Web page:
From the drawing you can see that each muscle fiber is wrapped up in fascia, a material a little like the plastic wrap you could see surrounding a leftover chicken leg in the fridge. Each individual muscle fiber wrapped up in its fascia is then collected into a group with another coating of fascia holding the group together.
Then several of those groups of muscle fibers wrapped up in their collective layer of fascia are bundled together in one big group of muscle surrounded by a bigger, thicker layer of fascia.
As the muscle nears a bone, it thins and becomes tapered. The fascia covering each fiber as well as that surrounding the groups of fibers continues and becomes a tendon that forms the connection of muscle to bone.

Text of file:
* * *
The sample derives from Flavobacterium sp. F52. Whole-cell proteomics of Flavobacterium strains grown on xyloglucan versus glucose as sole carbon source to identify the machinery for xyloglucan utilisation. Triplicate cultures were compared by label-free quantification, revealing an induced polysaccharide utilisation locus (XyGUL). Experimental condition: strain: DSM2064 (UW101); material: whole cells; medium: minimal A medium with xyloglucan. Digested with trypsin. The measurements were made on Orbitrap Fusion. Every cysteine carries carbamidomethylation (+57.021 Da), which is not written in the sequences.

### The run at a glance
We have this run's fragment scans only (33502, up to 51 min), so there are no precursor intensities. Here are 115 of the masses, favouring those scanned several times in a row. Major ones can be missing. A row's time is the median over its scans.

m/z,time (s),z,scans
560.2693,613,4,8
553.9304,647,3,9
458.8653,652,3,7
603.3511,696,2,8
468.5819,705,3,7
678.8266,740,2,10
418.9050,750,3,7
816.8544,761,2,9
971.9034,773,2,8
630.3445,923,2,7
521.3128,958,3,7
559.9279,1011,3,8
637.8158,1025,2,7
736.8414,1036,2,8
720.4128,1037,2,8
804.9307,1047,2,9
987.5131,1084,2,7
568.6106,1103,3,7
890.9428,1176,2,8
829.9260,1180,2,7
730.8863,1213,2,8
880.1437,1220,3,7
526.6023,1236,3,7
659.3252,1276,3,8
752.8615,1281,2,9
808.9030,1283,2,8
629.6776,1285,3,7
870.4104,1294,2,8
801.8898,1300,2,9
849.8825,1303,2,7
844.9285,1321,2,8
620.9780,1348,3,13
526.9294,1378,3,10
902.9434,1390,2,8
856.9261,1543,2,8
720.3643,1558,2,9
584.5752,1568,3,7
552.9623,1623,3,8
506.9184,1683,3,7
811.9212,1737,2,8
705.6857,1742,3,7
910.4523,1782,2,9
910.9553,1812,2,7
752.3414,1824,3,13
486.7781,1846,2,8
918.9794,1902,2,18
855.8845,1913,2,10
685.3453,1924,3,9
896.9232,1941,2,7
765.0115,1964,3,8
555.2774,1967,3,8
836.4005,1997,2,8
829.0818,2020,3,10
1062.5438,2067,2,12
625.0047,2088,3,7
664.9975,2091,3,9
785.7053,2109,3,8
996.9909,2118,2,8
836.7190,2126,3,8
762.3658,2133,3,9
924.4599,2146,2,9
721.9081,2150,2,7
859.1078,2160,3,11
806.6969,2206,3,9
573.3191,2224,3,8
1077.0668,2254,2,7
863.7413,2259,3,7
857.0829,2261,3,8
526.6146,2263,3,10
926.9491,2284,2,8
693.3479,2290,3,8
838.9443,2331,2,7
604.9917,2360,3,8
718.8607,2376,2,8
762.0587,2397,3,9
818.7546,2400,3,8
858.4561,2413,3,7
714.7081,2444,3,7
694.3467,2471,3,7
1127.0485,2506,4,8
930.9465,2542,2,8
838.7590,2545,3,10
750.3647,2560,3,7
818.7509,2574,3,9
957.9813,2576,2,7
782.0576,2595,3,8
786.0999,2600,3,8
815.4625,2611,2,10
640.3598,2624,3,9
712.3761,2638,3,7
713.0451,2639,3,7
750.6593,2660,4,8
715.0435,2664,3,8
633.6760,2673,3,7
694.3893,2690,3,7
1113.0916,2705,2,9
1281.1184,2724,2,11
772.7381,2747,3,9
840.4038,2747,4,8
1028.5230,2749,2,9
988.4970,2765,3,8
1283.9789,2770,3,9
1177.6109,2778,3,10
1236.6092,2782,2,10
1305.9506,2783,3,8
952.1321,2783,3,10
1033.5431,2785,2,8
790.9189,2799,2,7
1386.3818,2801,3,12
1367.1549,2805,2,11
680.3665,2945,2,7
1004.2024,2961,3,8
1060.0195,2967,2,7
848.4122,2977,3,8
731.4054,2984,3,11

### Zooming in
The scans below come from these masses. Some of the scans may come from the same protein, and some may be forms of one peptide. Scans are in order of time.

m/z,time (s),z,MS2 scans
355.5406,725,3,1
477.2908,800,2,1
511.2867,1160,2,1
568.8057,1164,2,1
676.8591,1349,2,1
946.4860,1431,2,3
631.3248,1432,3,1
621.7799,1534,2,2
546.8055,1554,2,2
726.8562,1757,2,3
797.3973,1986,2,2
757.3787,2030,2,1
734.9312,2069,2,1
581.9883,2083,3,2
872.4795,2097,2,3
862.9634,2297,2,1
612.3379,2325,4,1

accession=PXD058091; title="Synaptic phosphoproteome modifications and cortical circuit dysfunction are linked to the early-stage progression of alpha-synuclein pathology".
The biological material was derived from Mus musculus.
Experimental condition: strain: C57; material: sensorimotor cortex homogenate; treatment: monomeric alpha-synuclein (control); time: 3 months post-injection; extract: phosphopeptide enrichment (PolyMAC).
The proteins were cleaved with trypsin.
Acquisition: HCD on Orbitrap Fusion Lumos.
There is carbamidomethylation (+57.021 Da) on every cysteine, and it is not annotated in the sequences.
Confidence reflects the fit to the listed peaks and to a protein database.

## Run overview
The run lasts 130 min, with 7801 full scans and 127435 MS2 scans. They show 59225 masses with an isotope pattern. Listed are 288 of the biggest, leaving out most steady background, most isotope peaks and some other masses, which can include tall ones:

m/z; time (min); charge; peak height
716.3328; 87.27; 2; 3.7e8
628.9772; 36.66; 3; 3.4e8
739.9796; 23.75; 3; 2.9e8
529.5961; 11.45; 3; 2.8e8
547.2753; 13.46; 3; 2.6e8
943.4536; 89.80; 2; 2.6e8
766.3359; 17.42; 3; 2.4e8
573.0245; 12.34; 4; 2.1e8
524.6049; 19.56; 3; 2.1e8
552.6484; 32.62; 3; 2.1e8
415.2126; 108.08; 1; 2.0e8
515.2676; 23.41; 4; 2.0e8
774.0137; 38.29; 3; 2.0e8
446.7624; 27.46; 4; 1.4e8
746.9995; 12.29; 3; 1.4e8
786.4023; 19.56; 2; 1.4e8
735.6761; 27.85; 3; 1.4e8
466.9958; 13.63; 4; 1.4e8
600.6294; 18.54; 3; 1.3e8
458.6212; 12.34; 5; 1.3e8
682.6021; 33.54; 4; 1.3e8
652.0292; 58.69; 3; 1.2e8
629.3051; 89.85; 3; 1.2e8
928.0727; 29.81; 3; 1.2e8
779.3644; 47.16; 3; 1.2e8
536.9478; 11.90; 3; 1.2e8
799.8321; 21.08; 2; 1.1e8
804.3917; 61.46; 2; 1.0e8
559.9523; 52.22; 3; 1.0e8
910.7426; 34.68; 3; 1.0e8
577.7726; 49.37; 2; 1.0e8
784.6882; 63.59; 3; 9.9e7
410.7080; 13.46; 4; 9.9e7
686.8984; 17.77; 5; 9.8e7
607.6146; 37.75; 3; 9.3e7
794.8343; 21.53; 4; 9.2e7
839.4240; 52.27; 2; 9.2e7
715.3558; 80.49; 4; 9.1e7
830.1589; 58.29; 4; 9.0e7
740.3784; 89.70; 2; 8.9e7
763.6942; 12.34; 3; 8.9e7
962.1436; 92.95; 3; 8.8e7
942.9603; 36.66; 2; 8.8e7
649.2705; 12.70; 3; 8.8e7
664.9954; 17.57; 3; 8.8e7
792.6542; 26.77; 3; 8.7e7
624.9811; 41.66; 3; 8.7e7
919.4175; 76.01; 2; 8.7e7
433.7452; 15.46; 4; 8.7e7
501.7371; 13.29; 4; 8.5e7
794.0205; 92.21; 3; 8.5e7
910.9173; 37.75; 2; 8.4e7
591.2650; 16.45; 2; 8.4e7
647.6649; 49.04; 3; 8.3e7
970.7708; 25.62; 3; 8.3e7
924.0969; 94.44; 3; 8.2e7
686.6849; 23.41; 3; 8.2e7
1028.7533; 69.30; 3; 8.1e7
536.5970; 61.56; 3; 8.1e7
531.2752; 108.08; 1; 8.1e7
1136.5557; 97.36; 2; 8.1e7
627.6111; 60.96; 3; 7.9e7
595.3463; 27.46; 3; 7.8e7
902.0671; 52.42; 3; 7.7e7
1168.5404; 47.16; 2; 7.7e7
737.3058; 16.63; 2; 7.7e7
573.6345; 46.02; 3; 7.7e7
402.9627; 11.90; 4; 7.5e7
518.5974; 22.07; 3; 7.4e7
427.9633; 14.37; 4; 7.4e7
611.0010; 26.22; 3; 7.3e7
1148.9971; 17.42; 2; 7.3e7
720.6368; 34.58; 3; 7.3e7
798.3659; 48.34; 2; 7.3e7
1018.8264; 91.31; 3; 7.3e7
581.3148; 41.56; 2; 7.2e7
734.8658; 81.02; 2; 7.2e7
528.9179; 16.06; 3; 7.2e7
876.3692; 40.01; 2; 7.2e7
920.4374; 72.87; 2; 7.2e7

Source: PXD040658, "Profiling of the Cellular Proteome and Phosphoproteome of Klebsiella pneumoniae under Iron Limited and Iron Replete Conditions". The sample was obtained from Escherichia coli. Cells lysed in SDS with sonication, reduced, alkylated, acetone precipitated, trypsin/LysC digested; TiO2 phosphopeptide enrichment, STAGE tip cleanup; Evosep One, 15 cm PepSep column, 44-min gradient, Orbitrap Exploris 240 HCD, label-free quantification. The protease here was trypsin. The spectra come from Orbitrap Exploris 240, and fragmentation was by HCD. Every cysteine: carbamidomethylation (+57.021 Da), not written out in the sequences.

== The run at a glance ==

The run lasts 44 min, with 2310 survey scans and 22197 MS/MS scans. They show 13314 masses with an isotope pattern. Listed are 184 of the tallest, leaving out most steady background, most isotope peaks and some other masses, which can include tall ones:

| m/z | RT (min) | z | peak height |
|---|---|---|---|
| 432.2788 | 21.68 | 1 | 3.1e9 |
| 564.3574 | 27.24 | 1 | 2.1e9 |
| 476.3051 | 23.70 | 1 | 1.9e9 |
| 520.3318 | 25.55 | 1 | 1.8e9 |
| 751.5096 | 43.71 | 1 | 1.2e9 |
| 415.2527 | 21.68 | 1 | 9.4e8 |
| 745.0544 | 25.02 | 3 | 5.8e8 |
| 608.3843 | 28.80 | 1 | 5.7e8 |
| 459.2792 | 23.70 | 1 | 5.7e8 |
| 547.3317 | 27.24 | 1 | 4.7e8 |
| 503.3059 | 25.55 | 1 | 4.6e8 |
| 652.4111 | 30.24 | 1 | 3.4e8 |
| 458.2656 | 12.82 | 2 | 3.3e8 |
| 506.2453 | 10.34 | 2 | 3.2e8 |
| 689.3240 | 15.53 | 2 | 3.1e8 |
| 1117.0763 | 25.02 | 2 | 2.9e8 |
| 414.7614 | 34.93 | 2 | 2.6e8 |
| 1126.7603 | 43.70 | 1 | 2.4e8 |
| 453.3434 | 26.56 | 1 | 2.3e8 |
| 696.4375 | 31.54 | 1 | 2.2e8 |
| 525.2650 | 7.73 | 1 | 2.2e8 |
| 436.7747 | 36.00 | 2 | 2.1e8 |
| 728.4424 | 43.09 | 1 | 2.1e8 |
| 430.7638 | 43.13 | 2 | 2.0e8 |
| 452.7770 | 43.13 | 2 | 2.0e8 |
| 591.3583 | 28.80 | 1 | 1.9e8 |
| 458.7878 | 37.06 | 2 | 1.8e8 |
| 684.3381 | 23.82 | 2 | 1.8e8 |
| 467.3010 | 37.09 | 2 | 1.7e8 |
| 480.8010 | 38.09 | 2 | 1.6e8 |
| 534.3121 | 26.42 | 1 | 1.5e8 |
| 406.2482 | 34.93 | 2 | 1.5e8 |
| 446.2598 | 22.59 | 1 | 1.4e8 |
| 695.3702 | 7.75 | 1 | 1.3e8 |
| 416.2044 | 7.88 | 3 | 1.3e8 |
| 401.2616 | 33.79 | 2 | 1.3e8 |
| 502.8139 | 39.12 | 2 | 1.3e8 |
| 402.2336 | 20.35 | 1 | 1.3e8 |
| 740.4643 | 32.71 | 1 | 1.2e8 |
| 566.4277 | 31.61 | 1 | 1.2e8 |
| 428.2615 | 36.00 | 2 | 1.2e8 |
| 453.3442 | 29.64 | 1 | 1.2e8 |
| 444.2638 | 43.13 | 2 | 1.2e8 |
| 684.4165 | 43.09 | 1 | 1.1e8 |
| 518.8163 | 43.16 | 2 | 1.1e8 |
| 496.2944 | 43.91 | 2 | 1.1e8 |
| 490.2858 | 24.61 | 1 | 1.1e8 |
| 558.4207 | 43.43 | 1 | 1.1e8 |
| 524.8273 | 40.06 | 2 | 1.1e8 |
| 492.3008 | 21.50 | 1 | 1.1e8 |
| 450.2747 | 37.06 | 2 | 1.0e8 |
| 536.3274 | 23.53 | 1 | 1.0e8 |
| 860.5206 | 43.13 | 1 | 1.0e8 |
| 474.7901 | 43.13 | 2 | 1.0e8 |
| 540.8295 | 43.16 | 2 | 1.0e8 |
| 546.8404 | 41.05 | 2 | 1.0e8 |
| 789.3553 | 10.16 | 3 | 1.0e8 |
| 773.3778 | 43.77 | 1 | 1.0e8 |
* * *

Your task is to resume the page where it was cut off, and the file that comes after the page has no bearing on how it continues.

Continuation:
Scientists call this entire structure the muscle-tendon complex. It’s considered one unit, because as we’ve just learned muscle and fascia are so intimately connected and intertwined that studying only one or the other is difficult. Having said that, we can try to tease out what is happening to each of them when we stretch.
The muscle releases into a stretch because: Stretching muscle causes a reflex mechanism in the spinal cord– sort of like the reflex a doctor elicits when she taps your knee and your leg jerks. Sensitive receptors known as muscle spindles are located throughout the length of the muscle. Muscle spindles note a change in muscle length during a stretch as well as how fast the stretch has occurred.
They send this information to the spine. That triggers the stretch reflex which attempts to resist the change in muscle length by causing the stretched muscle to contract.